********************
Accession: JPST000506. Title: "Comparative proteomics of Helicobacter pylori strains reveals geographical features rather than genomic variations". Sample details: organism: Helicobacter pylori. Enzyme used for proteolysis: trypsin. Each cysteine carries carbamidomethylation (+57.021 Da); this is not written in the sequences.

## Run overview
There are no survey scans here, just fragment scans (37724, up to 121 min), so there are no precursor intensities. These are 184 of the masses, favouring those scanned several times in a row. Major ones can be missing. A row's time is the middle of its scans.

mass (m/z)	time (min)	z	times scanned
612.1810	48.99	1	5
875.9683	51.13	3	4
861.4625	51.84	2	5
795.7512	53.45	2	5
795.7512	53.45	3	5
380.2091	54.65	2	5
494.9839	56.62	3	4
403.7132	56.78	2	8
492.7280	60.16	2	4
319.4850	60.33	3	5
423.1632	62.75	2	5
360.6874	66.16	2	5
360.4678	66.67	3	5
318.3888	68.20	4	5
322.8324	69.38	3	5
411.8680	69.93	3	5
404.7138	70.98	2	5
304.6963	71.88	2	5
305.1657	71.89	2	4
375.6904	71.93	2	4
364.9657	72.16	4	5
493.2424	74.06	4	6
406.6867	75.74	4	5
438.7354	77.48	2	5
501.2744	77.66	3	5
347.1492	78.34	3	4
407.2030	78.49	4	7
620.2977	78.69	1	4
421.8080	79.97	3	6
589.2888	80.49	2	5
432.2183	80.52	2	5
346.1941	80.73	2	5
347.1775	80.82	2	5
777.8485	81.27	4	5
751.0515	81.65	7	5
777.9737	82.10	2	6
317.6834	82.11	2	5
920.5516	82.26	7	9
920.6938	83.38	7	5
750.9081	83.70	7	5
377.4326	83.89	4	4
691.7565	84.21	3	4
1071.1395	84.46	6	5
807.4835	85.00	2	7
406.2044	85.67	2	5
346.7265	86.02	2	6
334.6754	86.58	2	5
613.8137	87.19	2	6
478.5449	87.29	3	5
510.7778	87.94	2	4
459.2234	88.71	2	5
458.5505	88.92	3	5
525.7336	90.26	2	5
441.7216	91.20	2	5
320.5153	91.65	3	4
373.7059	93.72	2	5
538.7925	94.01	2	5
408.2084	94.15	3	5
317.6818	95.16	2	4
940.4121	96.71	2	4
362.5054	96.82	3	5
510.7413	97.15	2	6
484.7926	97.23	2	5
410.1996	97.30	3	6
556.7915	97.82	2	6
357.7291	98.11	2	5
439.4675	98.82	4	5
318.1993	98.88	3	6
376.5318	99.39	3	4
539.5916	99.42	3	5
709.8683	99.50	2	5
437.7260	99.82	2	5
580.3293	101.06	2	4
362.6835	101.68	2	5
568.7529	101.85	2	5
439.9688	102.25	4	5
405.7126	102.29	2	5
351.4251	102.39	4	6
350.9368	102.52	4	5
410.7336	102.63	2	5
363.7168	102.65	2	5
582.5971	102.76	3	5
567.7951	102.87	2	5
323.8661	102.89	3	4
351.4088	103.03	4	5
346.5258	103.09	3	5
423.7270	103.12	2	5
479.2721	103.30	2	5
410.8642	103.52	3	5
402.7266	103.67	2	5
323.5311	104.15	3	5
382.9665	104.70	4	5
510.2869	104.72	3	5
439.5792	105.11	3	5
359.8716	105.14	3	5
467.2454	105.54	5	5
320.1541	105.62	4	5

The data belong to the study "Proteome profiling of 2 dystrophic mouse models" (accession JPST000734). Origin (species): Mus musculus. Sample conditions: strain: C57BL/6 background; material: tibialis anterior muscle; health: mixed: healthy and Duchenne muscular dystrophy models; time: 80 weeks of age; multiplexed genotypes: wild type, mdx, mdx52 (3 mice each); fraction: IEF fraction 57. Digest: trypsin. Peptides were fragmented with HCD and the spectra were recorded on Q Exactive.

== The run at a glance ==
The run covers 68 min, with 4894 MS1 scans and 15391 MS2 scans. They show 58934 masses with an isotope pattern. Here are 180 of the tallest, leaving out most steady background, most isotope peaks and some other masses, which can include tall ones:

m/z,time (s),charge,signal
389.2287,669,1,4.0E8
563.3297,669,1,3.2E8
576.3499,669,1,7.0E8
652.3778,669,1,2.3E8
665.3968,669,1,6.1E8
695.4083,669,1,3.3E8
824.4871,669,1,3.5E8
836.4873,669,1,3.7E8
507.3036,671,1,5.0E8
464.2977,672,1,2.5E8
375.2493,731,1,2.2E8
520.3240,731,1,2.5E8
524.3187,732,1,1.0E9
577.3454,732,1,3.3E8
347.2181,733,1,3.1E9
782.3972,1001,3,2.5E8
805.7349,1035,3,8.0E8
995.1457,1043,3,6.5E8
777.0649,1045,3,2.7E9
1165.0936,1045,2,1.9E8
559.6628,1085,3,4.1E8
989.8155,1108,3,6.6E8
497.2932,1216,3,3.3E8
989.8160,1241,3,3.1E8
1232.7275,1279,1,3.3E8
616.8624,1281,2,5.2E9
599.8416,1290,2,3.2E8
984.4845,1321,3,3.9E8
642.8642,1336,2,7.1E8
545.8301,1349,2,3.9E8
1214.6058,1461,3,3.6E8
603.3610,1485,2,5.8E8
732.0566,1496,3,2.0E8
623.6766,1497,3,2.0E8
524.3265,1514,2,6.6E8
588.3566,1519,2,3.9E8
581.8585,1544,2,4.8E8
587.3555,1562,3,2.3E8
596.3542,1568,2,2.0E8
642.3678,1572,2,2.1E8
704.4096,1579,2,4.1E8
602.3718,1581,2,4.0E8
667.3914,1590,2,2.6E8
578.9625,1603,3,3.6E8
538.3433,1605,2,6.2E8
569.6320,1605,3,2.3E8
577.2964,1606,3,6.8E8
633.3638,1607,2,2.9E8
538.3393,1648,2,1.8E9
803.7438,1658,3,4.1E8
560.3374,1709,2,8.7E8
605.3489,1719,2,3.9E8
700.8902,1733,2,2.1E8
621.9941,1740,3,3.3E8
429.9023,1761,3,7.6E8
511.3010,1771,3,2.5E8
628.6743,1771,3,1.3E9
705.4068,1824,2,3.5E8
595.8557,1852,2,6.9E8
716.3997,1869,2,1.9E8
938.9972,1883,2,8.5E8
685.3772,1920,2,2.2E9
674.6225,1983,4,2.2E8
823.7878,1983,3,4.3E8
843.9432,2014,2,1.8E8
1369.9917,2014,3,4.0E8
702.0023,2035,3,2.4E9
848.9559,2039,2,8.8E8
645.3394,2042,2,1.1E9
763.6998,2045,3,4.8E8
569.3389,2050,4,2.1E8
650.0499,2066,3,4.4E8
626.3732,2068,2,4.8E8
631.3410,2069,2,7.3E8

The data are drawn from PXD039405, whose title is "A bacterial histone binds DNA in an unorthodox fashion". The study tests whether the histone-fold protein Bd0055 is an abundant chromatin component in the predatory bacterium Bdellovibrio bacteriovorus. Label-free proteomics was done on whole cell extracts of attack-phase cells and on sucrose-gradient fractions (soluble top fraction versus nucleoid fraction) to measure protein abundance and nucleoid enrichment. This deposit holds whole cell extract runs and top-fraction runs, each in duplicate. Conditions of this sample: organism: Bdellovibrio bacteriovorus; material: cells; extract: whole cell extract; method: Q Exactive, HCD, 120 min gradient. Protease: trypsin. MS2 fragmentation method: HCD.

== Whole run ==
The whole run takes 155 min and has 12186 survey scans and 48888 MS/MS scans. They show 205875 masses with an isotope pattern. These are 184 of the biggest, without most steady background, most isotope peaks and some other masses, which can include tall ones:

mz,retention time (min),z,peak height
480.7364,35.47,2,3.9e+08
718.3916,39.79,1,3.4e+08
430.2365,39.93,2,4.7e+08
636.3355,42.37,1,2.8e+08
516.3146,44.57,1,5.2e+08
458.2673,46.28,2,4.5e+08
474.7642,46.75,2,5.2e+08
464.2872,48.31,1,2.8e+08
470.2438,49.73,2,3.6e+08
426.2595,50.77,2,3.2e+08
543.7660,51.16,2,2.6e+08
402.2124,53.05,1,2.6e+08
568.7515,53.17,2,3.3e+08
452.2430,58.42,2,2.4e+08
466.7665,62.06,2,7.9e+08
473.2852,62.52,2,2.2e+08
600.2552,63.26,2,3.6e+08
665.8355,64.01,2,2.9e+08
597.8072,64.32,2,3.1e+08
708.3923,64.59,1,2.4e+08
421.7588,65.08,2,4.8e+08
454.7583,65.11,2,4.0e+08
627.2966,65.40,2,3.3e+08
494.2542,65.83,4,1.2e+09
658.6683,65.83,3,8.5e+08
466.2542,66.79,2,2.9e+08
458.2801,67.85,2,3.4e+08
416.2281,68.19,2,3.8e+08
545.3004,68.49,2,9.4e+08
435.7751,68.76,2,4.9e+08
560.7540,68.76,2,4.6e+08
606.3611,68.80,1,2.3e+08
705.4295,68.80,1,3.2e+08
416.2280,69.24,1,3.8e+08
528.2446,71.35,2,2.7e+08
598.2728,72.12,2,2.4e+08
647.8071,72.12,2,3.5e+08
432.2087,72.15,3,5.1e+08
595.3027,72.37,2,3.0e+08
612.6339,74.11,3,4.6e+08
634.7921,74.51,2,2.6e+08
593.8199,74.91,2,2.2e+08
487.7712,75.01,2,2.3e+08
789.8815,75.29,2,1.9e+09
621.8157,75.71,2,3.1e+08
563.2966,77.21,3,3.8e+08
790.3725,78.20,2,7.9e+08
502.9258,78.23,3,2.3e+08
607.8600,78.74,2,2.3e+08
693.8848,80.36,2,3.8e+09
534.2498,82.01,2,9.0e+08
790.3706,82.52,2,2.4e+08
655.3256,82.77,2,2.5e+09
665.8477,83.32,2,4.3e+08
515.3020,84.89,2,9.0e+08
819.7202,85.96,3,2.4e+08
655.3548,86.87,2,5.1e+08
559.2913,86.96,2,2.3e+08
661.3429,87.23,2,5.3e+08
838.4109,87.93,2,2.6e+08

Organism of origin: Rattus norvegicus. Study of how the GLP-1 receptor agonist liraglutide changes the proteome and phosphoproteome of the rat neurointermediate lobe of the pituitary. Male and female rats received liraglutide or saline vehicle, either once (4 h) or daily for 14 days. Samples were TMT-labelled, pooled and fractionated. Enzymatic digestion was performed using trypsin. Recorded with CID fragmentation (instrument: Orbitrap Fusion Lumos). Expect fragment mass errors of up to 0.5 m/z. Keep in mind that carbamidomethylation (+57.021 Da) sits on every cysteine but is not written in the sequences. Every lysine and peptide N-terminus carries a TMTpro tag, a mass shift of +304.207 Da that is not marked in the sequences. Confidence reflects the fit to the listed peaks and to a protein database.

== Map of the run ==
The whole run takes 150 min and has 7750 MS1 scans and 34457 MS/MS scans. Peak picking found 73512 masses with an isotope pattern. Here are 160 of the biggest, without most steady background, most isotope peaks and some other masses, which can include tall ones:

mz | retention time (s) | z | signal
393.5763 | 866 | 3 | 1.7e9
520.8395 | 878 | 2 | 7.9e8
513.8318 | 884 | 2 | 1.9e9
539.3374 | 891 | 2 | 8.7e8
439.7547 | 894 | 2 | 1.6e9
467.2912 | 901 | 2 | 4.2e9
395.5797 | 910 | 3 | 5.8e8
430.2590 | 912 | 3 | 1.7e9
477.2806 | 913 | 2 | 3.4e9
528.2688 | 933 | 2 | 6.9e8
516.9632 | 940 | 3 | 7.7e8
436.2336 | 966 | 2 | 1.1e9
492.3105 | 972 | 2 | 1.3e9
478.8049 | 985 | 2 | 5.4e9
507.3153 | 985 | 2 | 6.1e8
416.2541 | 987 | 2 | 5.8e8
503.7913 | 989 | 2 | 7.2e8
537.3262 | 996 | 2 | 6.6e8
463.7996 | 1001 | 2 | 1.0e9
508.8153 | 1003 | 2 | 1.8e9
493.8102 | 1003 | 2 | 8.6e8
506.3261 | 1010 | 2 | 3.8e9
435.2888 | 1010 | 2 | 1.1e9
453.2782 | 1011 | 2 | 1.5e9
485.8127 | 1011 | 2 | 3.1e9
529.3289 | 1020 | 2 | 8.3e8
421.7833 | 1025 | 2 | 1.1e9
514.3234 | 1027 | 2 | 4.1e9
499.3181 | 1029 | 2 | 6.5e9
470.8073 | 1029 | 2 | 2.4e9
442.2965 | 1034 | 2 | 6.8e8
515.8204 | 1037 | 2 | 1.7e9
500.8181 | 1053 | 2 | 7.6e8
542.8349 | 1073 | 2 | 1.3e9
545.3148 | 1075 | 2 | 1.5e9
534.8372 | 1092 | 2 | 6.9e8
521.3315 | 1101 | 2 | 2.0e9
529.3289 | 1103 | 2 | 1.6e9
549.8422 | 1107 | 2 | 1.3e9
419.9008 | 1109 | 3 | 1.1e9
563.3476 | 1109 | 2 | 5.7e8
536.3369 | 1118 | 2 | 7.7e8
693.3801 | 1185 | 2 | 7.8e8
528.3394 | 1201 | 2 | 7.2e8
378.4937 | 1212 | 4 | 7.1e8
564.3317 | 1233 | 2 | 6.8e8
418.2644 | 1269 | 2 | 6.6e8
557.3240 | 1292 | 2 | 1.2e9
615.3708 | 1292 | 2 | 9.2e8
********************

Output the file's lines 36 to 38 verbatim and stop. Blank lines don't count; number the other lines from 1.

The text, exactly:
346.1941	80.73	2	5
347.1775	80.82	2	5
777.8485	81.27	4	5